The University of Iowa is acting like the institutional equivalent of a deadbeat dad.

For the past two years, the school has failed to pay Modern Piping, a well-respected Cedar Rapids mechanical contractor, millions of dollars for work on two signature projects — the rebuilding of Hancher Auditorium and construction of the nationally renowned Stead Family Children’s Hospital.

As a result, attorneys for Modern Piping recently did what social services agencies do when parents fall behind on child support payments. They asked the sheriff to seize university assets that could be used to pay the $17 million still owed on a $74 million bill.  

According to the Cedar Rapids Gazette, the attorneys suggested attaching the debt to bank accounts or other valuables, including the Jackson Pollock “Mural,” valued at $140 million, which the school has owned since the 1950s. 

The sheriff was reportedly moving in that direction when university attorneys persuaded a judge to allow an Iowa Supreme Court appeal of the case, which UI had already lost in arbitration and district court.
 
The dispute attracted the attention of Republican lawmakers who plan “a full investigation” in January. 

“It’s a national embarrassment,” Republican Rep. Jake Highfill of Johnston told the Gazette.

Vanessa Miller, the Gazette’s higher education reporter, has been following the story since before the 14-story Children’s Hospital opened in early 2017, more than 18 months behind schedule and roughly $100 million over budget.

An investigative piece by Miller last summer revealed that the construction process was, to put it mildly, a chaotic mess fraught with foibles and failures.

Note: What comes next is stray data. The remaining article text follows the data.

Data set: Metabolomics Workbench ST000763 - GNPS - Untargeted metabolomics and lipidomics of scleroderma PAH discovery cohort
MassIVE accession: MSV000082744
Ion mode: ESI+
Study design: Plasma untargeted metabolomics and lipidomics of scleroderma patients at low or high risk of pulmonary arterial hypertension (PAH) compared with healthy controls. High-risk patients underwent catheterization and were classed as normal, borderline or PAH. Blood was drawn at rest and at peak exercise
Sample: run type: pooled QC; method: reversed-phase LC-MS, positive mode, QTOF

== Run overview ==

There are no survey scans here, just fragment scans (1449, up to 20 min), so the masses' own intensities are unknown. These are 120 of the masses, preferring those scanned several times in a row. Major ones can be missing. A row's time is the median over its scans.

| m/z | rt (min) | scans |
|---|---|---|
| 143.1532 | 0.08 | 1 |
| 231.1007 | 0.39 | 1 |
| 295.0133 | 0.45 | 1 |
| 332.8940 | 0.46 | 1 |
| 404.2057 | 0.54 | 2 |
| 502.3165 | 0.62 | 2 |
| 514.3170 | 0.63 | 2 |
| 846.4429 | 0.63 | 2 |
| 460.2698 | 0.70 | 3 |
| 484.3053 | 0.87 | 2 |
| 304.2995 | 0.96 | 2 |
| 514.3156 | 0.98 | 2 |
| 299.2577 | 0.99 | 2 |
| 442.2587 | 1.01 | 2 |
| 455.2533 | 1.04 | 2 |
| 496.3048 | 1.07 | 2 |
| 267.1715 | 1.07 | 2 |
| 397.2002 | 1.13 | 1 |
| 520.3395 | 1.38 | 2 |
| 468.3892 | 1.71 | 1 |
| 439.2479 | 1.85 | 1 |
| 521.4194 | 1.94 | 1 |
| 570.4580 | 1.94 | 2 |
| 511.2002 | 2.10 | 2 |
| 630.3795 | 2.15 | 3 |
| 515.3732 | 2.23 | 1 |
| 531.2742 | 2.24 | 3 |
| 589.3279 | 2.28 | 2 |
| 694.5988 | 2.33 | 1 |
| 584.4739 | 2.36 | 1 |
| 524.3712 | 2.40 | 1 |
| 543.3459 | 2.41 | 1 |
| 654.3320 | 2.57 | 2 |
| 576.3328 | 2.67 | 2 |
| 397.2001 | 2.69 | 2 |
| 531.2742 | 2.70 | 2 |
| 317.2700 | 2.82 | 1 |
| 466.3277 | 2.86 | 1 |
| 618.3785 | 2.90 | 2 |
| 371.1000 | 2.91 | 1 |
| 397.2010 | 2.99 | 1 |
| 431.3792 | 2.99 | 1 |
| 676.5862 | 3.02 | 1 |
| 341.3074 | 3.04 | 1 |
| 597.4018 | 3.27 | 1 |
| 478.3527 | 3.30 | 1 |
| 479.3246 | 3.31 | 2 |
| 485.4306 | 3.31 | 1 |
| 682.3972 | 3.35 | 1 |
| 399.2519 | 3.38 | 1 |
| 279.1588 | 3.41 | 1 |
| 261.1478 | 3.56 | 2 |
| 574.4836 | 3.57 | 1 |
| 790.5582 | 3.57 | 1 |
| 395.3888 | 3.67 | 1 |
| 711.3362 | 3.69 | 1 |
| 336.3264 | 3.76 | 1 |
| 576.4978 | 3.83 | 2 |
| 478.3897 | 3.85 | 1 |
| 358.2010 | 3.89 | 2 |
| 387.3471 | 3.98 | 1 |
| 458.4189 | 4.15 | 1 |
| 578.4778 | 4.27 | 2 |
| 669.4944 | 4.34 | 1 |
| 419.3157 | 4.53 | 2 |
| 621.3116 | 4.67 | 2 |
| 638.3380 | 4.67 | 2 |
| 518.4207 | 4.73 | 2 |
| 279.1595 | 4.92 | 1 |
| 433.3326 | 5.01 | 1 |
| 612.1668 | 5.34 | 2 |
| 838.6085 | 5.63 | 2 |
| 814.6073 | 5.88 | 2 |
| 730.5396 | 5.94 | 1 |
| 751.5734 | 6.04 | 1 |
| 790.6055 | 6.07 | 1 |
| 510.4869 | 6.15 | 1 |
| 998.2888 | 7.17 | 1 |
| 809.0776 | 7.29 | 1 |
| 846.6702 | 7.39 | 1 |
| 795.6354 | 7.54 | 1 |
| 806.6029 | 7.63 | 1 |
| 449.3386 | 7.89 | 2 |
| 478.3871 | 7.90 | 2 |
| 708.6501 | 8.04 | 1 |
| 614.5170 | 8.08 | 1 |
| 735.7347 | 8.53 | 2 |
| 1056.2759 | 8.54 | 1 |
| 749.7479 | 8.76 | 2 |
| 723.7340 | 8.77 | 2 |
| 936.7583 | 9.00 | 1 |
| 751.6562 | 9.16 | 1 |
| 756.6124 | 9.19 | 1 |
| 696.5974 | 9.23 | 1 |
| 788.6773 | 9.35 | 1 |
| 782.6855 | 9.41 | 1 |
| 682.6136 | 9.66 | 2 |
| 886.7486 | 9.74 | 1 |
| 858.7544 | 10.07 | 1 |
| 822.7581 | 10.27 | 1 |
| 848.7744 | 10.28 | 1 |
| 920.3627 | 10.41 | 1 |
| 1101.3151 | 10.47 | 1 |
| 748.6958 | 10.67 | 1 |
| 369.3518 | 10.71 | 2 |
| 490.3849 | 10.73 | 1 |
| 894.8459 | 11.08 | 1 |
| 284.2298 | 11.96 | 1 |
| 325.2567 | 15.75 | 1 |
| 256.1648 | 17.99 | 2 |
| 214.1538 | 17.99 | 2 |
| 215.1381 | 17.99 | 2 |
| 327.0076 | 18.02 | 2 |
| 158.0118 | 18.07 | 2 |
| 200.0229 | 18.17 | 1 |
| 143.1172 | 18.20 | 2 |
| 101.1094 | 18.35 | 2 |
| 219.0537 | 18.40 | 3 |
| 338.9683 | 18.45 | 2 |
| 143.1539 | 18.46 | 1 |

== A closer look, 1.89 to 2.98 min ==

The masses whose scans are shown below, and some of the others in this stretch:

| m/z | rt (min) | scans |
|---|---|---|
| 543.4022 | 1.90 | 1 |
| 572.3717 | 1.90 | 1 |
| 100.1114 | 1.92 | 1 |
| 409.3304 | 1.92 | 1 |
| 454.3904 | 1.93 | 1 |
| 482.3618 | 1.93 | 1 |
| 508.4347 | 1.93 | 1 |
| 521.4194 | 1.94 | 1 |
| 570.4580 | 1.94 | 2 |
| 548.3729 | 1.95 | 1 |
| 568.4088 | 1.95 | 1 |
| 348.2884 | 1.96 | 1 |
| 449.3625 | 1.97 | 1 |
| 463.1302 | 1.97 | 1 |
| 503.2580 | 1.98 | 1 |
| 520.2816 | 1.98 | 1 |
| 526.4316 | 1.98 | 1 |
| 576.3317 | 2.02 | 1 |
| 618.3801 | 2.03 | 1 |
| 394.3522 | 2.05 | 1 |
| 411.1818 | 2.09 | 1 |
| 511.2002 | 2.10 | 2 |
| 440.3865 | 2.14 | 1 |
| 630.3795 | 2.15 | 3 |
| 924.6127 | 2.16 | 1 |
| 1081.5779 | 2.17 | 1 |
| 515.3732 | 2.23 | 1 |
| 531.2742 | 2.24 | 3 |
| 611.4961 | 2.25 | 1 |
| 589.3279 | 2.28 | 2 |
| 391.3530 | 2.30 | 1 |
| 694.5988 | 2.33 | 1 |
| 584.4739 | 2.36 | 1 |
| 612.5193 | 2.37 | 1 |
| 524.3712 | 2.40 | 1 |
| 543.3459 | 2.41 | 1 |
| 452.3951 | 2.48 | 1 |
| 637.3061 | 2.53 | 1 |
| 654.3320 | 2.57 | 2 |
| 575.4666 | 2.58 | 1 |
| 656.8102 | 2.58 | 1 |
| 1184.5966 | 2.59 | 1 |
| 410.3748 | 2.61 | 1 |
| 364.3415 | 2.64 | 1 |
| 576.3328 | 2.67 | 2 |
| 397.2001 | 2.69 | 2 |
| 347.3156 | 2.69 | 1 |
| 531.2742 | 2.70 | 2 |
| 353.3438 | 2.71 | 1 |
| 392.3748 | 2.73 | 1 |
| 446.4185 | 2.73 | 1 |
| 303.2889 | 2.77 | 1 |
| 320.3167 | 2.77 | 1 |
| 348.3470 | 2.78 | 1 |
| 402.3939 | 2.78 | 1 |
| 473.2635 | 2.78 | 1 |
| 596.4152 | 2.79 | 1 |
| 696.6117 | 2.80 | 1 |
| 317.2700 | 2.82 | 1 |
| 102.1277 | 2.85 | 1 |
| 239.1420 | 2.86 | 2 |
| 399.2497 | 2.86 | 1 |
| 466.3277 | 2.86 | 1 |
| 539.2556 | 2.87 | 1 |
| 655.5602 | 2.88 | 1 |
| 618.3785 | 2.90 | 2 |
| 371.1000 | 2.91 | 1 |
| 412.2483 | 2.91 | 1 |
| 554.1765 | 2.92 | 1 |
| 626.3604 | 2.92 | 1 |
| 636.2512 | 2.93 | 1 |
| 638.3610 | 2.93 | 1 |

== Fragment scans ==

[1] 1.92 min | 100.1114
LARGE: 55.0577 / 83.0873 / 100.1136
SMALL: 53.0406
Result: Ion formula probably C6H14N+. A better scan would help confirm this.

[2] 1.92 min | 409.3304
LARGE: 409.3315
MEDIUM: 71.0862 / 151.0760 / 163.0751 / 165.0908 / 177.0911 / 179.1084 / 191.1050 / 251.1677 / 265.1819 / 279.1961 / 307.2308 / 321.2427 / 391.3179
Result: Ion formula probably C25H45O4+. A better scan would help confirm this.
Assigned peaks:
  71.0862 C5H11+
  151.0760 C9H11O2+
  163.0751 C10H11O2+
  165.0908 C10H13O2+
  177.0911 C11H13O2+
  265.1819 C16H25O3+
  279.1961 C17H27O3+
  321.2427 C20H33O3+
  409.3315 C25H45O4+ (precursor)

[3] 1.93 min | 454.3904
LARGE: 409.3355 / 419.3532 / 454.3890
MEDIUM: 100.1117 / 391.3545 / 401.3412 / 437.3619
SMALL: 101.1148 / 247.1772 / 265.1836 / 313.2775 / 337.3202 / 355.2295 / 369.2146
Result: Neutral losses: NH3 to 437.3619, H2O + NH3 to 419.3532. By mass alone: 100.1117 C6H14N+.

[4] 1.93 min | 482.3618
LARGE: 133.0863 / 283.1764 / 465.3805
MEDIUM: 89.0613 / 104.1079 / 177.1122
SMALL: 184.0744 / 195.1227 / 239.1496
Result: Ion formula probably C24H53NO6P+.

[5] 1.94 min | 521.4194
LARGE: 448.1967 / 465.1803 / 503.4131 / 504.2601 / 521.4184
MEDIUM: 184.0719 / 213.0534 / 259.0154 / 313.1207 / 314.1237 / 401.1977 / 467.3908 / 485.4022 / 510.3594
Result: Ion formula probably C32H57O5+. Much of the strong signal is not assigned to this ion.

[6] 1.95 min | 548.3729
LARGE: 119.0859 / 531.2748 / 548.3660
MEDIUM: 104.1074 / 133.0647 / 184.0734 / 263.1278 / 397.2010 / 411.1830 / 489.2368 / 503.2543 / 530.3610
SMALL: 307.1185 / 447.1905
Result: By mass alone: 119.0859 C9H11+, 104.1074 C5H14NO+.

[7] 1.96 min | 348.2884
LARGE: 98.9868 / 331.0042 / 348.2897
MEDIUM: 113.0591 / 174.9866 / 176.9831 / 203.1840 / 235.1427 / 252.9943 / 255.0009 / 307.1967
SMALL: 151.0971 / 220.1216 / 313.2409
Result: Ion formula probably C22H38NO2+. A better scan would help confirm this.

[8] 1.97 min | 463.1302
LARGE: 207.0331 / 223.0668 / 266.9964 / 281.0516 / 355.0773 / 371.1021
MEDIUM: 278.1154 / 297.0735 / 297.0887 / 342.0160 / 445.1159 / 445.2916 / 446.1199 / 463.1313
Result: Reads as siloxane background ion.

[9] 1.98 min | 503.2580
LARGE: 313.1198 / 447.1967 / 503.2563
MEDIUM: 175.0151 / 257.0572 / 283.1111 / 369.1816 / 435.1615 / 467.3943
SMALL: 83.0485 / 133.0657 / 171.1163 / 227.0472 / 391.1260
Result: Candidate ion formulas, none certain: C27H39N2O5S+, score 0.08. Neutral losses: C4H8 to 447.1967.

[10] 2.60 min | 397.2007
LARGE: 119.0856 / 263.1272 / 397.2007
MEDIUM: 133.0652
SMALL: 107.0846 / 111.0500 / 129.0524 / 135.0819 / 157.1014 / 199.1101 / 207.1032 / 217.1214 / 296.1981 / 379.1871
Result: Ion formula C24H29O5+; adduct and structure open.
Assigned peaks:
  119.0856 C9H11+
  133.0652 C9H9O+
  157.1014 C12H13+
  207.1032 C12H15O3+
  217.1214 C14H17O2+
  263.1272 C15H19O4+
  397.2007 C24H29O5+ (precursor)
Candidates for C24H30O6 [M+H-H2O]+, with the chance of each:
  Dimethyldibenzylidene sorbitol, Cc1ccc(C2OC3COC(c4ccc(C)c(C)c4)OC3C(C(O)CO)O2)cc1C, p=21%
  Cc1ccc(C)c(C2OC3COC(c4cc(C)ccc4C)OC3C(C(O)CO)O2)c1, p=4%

The design process, instead of taking 10 months as planned, went on for 46 months, overlapping for two years with construction.

In addition to reconfiguring the hospital from a rectangle to an elliptical shape, a so-called Press Box was added to the top floor overlooking Kinnick Stadium. On home-game days, young patients and their families watch Iowa football games and wave to fans and players in what has become a huge public relations boost for the university.

According to the Gazette, an internal audit found that a “fast-tracked” process had resulted in an unusually high number of change orders — more than 1,000 — accompanied by cost overruns, which drove the price for the hospital from roughly $274 million to as much as $370 million, possibly more when legal fees for fending off contractor and vendor lawsuits are included. 

A major problem, Miller wrote, was lack of oversight. “The Board of Regents approved budget increase after budget increase for the project with little to no public discussion or tough questions, even after a scolding audit,” she wrote. 

It doesn’t appear that U of I President Bruce Harreld, who came on board during construction, was much help, despite the fact that he was hired as a nonacademic, specifically because of his private business expertise.
 
Harreld’s only mention in Miller’s stories was in emails she found in the court record, which said Harreld at one point had agreed to a settlement with Modern Piping. That deal fell apart when the university accused the arbitration panel of being biased toward Modern Piping, a charge that was refuted by the arbitrators and the district court. 

If Modern Piping wins the lawsuit, it appears unlikely that the hospital will have the cash to pay what it owes Modern Piping and others. 

If that’s the case, rather than dump the debt on taxpayers or sell the Jackson Pollock, they should consider taking some of the money from the football program.

After all, by now Hawkeye football has received the equivalent of millions of dollars of free publicity from all of those heartwarming game-day broadcasts of Iowa fans in the stands and patients in the hospital waving to each other.